Monthly Archives: January 2011

Letting the mountain people tell their own stories

Please welcome guest writer Arthur McDade. McDade recently retired from Great Smoky Mountains National Park as a park ranger. He is the author of ‘Old Smoky Mountain Days’ and ‘The Natural Arches of the Big South Fork,’ and a contributor to ‘The Encyclopedia of Appalachia.’ He’s also written many magazine articles about the cultural and […]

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A nickel’s worth of ice, please

From the mid-19th century to the 1920s, when the refrigerator was introduced to the home, the icebox was the place to keep foods cold. Iceboxes were typically made of wood, lined with tin or zinc and insulated with sawdust or seaweed. Water pans had to be emptied daily. Initially municipally-consumed ice was harvested in winter […]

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Uncle Nathe wuzn’t no hand to set at home by hissef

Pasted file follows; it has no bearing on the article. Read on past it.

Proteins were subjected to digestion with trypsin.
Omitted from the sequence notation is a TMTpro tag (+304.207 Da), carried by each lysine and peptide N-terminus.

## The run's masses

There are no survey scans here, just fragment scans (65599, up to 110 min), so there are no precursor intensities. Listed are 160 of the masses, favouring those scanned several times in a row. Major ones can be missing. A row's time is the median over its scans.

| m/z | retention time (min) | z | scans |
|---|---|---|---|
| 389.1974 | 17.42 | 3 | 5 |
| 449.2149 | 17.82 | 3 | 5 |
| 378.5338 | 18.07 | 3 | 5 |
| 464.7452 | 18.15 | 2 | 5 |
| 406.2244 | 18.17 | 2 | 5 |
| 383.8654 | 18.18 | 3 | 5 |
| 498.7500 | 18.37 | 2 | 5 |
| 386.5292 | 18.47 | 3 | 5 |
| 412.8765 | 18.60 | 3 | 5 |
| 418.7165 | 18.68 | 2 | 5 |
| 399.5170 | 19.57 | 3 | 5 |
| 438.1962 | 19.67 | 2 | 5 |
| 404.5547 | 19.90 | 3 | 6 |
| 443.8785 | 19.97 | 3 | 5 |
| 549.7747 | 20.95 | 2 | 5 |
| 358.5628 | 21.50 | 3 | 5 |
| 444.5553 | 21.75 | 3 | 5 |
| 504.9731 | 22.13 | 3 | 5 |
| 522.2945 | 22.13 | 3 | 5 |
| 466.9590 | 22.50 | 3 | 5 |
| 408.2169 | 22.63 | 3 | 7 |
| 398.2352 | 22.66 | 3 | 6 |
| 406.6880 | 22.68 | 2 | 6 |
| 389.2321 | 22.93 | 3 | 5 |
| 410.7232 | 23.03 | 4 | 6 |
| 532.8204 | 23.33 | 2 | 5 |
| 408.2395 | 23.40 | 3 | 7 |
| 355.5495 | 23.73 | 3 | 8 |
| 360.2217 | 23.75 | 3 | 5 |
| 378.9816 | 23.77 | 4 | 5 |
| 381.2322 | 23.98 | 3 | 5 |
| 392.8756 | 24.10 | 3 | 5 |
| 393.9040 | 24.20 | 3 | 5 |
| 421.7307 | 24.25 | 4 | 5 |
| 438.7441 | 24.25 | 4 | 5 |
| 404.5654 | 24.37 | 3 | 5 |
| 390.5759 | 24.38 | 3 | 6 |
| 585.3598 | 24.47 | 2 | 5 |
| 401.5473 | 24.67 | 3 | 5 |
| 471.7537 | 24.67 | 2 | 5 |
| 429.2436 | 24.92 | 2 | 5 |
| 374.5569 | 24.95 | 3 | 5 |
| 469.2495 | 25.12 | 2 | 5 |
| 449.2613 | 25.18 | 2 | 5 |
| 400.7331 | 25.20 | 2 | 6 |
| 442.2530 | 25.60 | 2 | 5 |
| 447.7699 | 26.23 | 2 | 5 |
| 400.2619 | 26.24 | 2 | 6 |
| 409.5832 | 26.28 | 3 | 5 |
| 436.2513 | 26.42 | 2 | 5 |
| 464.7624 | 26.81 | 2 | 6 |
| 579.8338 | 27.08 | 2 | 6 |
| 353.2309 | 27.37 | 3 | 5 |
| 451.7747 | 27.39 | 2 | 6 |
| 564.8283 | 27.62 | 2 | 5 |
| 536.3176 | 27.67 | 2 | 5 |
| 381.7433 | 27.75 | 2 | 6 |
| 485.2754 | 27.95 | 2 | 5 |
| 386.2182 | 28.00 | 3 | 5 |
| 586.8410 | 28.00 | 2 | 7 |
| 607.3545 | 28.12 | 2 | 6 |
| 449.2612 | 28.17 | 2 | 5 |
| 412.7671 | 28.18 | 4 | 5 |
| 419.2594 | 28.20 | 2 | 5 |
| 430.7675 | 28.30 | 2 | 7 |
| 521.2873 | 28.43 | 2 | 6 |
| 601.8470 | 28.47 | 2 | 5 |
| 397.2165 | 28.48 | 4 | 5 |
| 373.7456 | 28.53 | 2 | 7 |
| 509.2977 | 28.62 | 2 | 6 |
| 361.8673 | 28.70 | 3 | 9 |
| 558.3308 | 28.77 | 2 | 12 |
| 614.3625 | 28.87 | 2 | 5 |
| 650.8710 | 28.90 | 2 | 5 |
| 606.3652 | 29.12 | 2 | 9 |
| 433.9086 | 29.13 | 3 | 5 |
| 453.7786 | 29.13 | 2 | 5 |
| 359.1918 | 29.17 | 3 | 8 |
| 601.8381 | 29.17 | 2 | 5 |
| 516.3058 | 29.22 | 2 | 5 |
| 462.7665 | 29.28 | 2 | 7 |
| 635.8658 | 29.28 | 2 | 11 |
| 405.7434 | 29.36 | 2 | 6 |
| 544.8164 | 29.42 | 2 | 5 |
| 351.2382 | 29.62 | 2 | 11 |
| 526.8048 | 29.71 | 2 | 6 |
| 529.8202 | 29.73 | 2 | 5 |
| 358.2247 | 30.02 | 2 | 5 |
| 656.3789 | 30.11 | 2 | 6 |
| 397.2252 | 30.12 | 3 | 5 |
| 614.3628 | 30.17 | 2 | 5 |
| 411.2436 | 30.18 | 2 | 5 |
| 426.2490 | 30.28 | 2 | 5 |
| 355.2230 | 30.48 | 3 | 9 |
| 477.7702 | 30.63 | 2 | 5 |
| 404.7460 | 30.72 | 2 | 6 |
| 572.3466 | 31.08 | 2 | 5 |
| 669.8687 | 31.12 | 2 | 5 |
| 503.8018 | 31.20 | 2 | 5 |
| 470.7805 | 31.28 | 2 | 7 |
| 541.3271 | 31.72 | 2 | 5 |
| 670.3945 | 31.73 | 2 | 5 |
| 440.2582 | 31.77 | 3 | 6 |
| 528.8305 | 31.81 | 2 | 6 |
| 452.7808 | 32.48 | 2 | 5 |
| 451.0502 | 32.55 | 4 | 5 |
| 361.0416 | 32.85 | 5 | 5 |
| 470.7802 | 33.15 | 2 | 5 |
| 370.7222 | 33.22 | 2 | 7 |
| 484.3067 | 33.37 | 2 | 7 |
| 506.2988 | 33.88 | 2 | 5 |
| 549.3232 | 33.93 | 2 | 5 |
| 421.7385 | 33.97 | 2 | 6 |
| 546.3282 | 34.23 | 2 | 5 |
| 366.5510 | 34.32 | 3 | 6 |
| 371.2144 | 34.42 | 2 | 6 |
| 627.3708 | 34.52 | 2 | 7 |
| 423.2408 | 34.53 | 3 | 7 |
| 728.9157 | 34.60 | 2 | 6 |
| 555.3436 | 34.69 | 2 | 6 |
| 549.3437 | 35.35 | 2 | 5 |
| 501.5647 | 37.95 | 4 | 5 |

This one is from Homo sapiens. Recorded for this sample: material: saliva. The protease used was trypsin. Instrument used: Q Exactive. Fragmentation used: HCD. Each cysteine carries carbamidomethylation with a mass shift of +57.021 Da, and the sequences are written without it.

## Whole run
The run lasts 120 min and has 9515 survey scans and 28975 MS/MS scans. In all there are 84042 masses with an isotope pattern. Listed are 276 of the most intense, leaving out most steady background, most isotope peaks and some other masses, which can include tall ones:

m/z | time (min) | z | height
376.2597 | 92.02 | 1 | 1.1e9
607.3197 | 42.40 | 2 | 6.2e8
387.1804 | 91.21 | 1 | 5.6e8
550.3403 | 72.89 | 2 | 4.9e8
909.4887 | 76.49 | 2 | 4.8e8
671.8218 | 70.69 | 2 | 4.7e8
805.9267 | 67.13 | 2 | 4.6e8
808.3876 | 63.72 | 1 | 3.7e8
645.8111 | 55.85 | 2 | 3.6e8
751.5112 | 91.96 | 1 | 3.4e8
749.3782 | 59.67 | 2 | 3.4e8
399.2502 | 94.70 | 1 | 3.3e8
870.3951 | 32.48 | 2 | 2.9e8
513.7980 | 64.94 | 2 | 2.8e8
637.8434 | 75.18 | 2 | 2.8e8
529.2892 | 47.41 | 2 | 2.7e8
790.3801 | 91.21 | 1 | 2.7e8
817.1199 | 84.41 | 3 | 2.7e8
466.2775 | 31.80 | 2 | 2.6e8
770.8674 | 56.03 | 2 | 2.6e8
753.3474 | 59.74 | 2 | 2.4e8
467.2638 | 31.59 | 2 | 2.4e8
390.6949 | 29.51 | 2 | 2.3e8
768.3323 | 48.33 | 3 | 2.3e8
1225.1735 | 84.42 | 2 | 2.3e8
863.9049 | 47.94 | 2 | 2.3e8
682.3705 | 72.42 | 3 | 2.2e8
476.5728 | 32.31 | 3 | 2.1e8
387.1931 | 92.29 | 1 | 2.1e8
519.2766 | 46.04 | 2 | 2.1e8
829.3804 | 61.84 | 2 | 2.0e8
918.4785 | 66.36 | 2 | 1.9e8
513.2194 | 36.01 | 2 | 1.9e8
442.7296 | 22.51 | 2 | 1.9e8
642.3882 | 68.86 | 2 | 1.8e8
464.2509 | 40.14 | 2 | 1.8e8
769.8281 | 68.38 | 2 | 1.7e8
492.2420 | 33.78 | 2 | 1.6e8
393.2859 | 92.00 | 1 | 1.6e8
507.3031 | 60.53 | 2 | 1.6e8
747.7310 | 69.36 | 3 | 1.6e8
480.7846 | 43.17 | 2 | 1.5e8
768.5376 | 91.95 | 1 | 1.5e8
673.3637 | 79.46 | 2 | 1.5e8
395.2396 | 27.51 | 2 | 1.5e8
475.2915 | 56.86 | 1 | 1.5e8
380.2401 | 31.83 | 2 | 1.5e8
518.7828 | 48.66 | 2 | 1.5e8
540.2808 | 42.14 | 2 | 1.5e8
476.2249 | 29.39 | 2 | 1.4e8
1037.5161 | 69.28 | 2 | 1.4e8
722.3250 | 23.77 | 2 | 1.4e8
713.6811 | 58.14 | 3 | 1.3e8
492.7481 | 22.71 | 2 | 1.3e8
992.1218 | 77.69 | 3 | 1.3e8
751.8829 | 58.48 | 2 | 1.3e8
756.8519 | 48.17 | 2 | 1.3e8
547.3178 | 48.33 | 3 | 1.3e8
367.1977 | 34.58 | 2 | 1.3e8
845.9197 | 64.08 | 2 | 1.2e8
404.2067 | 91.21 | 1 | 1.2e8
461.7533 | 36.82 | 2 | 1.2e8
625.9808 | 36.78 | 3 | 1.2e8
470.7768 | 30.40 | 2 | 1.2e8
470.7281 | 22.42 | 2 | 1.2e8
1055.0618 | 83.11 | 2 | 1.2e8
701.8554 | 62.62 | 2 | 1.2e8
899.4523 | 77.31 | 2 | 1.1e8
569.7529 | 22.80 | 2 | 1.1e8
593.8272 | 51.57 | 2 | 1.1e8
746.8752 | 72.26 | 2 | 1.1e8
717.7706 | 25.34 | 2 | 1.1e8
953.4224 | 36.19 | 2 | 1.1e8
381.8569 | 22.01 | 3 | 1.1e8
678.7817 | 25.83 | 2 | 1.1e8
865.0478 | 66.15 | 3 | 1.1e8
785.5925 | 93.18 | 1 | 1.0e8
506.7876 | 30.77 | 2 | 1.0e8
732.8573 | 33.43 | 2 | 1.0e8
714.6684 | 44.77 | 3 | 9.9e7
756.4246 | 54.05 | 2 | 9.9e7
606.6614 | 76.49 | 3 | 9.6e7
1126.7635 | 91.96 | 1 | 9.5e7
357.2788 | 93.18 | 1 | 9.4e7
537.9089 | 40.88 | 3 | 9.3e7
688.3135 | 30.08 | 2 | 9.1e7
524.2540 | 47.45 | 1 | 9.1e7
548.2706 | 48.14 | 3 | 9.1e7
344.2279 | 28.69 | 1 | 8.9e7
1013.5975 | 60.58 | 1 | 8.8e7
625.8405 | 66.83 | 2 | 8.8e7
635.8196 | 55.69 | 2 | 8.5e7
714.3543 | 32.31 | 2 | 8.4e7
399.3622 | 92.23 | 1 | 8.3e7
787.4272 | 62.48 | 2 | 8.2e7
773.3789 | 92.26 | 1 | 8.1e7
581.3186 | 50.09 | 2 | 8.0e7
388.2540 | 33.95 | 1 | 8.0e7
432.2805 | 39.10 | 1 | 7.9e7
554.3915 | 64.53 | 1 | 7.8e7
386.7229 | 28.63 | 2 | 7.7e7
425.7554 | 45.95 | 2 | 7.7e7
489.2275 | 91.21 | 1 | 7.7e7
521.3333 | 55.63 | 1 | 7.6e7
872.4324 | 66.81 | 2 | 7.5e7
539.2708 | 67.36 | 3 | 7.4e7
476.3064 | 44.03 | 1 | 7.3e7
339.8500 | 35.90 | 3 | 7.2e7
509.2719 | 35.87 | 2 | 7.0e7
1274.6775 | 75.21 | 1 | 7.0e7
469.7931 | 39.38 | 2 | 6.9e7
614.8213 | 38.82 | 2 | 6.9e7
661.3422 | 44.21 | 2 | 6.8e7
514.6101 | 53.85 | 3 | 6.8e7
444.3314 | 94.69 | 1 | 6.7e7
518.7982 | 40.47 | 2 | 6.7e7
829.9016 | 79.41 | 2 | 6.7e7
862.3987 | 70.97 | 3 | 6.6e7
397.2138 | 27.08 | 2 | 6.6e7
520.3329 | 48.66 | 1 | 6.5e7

“Am I to understand that our good brother was married four times?” “You shore air,” said Len. “There lays four of as good wives as a man ever had. Them tombstones don’t tell no lies. They’s all ’fore my time, savin’ Aunt Lindy, his last ’un, but I’ve hearn enough to know what they wuz.” […]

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Listen Here: Appalachian History Weekly posts today

We post a new episode of Appalachian History weekly podcast every Sunday. You can start listening right away by clicking the podcast icon over on the right side of your screen. If you’d rather grab the show off itunes for later listening, click here: We open today’s show with a look at the ‘pearl rush’ […]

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Put the corpse in the barn till spring

Prior to the funeral industry’s rise and its use of embalming, a practice that gained legitimacy during the War Between the States, the interior of a corpse was generally not accessible to prying eyes, hands, or medical equipment. Instead, the deceased was prepared – laid out – and remained in the home until burial. This […]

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